Answer: You will need to bring your infant or child if applying for them, identification for yourself and your infant or child, proof of residence and proof of income. You also need to bring an up-to-date immunization record, and Medicaid card if you or your child is on Medicaid.


Question: Does my infant or child need to be present for every appointment?

Answer: No, infants need to be physically present at initial certification and at six months of age for an infant assessment. Children need to come in for initial certification and subsequent recertification at six-month intervals.


Question: How often do I need to come in to pick up WIC vouchers?

Answer: Vouchers are normally issued at three-month intervals. Under certain circumstances, you may need to come in more often.


Question: Why and how often is nutrition education provided?

Answer: Nutrition education is a benefit which distinguishes the WIC Program from other food assistance programs. Federal guidelines require that nutrition education be offered to all WIC participants/caretakers at no cost to improve their health status and nutrition habits. Nutrition contacts are made at certification and at least one other time during the certification period. This is usually at the same time you come in to pick up vouchers.


Question: How can I get certified for WIC if I work from 8 - 5 Monday through Friday?

Answer: WIC has two evening clinics every month to accommodate those who work during our normal business hours.


Question: Should I apply for WIC if I plan on moving soon?

Answer: Yes, we can give you a verification of certification card to take with you when you move. That will make it easier to transfer your WIC to the program where you move.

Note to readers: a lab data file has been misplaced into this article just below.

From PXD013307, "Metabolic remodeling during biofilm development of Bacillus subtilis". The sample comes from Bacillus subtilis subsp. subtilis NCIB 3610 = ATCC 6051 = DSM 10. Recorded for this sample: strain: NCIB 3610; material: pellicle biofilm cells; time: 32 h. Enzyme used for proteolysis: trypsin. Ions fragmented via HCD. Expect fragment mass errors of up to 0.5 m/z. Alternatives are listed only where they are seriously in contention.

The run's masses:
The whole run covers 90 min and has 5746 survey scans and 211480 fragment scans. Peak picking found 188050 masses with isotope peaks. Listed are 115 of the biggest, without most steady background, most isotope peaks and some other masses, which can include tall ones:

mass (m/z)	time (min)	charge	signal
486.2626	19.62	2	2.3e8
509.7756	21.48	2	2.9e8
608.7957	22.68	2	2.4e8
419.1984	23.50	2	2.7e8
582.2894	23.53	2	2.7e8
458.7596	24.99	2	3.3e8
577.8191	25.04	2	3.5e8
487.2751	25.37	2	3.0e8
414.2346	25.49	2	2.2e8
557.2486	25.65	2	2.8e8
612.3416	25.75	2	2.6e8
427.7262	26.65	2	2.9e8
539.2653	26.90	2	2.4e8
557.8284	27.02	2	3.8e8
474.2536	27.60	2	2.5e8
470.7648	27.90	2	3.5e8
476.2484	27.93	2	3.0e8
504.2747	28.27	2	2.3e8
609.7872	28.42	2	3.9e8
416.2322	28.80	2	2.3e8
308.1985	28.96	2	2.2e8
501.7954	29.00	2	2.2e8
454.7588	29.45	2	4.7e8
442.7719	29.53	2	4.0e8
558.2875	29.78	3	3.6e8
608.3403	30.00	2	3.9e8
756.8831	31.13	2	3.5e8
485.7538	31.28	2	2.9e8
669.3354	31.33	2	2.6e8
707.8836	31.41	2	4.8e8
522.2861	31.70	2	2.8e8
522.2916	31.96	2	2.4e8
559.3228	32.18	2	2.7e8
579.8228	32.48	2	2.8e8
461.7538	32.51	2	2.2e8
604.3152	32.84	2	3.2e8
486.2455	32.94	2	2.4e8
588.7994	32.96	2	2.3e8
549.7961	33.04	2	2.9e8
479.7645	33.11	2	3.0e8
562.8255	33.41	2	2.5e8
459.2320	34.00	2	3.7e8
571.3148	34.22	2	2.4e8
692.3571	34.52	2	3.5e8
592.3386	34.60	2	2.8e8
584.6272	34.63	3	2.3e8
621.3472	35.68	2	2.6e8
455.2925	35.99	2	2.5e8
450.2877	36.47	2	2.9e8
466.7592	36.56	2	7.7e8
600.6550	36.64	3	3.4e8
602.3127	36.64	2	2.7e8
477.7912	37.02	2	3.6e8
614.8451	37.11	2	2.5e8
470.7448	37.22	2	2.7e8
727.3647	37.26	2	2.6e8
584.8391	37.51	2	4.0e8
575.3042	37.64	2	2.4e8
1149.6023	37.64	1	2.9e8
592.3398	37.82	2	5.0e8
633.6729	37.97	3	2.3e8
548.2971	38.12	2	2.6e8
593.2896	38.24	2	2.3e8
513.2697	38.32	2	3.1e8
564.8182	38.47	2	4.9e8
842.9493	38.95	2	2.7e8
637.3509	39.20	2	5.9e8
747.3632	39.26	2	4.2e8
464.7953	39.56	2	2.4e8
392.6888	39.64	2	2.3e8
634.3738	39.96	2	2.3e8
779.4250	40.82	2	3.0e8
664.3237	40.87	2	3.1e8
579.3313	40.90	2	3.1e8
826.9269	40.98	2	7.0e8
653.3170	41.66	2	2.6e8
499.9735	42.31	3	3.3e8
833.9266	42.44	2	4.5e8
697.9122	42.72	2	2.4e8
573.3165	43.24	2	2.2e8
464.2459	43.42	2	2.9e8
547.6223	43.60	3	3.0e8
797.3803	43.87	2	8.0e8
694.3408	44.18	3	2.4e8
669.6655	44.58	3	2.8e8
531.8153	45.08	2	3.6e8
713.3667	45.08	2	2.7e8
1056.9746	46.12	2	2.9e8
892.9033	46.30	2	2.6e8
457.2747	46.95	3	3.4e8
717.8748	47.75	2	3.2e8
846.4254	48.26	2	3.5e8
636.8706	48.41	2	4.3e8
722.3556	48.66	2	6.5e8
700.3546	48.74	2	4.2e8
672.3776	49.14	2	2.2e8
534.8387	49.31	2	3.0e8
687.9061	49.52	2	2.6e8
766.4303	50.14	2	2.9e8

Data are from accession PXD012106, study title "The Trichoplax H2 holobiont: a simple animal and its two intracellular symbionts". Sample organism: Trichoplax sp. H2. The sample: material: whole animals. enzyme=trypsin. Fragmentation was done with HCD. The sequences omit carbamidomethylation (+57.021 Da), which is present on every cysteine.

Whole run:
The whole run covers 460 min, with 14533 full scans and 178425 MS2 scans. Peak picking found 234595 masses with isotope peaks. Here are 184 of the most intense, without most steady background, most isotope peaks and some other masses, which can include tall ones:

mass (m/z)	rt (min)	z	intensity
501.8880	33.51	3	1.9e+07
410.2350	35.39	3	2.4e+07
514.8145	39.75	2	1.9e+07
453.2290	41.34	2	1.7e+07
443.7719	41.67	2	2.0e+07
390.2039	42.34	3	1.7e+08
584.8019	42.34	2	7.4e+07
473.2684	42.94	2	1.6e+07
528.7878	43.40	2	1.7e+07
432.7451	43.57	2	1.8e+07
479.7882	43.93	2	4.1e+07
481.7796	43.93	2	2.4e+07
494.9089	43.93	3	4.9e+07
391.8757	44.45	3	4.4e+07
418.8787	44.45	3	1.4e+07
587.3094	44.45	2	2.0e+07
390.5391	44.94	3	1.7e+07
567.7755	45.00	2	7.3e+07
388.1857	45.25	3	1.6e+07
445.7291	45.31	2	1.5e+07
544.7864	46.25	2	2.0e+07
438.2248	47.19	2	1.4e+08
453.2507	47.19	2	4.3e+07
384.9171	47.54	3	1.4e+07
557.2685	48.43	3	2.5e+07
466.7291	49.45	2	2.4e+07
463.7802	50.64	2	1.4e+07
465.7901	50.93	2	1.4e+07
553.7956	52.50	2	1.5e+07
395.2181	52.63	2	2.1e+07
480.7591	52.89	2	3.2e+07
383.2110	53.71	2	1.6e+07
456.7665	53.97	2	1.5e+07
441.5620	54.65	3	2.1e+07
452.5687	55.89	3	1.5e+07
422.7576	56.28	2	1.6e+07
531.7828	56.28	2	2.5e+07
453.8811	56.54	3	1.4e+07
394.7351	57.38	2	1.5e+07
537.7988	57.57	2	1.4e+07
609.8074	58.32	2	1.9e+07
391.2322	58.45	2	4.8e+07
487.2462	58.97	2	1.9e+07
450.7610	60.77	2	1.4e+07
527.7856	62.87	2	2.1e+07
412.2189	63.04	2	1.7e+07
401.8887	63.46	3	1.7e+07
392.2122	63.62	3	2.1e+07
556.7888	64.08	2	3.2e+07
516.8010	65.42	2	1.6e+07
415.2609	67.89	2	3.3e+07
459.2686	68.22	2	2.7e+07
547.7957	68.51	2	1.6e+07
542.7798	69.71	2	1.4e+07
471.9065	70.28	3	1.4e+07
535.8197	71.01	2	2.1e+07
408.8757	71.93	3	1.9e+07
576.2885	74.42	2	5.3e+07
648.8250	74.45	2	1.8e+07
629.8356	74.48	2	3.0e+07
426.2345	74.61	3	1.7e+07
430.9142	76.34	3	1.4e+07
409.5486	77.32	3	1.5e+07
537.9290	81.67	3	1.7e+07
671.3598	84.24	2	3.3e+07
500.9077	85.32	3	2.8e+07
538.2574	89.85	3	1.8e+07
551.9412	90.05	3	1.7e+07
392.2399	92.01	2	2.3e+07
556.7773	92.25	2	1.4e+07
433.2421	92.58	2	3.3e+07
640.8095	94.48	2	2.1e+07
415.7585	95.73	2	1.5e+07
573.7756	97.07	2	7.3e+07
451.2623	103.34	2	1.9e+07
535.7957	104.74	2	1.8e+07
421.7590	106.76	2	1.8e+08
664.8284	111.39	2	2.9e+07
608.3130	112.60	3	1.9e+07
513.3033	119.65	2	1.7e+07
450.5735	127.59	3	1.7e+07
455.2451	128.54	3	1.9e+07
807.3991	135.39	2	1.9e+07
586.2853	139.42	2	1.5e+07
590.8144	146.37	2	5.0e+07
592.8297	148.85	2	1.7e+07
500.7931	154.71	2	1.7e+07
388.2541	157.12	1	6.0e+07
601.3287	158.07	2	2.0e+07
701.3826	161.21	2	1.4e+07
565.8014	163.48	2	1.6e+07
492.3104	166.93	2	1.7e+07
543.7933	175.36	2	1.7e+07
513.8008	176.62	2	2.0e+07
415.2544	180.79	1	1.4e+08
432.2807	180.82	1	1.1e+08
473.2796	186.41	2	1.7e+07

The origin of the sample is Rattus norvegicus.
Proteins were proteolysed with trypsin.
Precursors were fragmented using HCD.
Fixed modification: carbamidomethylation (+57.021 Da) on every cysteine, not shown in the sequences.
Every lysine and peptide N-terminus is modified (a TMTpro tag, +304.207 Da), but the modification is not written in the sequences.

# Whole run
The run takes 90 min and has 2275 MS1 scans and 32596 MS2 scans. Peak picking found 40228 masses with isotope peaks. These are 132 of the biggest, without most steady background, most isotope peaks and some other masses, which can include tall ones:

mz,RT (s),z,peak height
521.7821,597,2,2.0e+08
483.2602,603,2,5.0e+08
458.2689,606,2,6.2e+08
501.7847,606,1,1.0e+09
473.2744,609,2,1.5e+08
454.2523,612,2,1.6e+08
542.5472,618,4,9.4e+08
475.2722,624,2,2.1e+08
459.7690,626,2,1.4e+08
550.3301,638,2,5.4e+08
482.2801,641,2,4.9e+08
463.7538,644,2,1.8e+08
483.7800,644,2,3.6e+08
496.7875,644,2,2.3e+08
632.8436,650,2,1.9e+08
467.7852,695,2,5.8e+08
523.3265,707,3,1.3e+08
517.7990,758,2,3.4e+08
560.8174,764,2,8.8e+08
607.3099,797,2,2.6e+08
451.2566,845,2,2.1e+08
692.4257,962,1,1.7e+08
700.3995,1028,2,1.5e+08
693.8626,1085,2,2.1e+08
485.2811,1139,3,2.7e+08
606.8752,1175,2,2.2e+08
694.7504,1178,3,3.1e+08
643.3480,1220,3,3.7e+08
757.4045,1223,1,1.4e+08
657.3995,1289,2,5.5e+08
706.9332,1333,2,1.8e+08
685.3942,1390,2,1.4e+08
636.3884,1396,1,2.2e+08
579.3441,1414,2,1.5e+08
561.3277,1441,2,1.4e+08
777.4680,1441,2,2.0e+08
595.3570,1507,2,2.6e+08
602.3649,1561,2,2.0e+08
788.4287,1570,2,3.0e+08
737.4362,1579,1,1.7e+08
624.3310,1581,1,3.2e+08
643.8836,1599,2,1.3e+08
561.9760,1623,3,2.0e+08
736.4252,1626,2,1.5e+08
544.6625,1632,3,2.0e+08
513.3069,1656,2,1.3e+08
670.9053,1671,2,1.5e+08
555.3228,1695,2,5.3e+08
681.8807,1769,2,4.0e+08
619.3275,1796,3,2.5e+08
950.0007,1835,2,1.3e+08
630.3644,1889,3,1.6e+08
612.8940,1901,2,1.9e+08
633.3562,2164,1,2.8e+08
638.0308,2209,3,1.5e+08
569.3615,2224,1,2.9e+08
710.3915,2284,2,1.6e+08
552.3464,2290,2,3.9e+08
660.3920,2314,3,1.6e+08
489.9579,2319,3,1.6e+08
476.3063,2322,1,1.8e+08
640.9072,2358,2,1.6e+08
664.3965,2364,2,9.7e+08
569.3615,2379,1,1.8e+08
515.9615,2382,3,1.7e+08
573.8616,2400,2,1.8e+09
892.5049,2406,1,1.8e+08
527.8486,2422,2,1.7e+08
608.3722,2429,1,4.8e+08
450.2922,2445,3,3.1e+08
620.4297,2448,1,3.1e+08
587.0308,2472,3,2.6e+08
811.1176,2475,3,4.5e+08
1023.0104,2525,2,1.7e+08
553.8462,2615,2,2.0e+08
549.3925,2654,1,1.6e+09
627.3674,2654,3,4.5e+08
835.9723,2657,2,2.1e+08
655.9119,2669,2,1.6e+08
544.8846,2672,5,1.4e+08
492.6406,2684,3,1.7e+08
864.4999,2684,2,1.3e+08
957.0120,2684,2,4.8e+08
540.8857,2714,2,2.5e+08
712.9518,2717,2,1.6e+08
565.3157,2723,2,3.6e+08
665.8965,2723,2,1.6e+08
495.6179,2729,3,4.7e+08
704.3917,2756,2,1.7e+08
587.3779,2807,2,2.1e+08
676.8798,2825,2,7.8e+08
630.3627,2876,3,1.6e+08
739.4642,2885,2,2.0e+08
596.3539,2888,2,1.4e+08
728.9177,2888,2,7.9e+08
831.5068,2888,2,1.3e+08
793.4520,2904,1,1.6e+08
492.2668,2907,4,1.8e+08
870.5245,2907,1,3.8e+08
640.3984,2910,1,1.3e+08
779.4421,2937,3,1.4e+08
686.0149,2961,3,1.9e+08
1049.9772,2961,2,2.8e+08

Question: Should I breastfeed my baby?

Answer: WIC promotes breastfeeding because of the superior nature of human milk and its positive effects on growth and health. The benefits of breastfeeding for both you and your baby are widely recognized and documented. These benefits include the superior nutritional composition of breast milk, immunological components, enhanced bonding between mother and baby, convenience and helps you regain your shape faster.


Question: Where can I get a breast pump, so I can continue breastfeeding when I go back to work?

Answer: Macon County Public Health Center has breast pumps to rent.


Question: If I breastfeed when I'm at home and supplement with formula when I'm at work, can I still get formula through WIC?

Answer: Yes, WIC can provide supplemental formula for breastfed babies but encourages you to breastfeed as much as possible.


Question: What kind of infant formula can I get on WIC?

Answer: The state of North Carolina contracts with one of the formula companies to provide formula for the WIC Program. If your baby has tried all of the WIC contract formulas and cannot tolerate any of them, you will need to ask his/her doctor to write a prescription for the formula that he/she needs. Special formulas can only be given with a prescription from the doctor.


Question: My doctor put me on bed rest. Can someone else pick up my WIC voucher for me?

Answer: Yes, if you designated someone as a proxy when you were certified for WIC. They must bring your WIC ID Wallet or show proof of identity.


Question: My WIC vouchers were either lost or stolen. Can you replace them?

Answer: Lost or stolen vouchers can be replaced only with a police or fire report. You will be subject to probation or suspension for falsely reporting lost or stolen vouchers. You must return to the WIC Program any vouchers that were reported lost or stolen and later found.


Question: My baby takes more formula than he/she gets on his WIC vouchers. Can you give me more?

Answer: No, the WIC Program is a supplemental food program and, therefore, limits the amount of each food we can provide. The nutritionist will be happy to talk with you about your baby's nutritional needs and feeding schedule.


In accordance with Federal law and U.S. Department of Agriculture policy; this institution is prohibited from discriminating on the basis of race, color, national origin, sex, age, or disability. To file a complaint, of discrimination, write USDA, Director, Office of Adjudication, 1400 Independence Avenue, SW, Washington, DC 20250-9410 or call toll free (866) 632-9992 (Voice). Individuals who are hearing impaired or have speech disabilities may contact USDA through the Federal Relay Service at (800) 877-8339; or (800) 845-6136 (Spanish). USDA is an equal opportunity provider and employer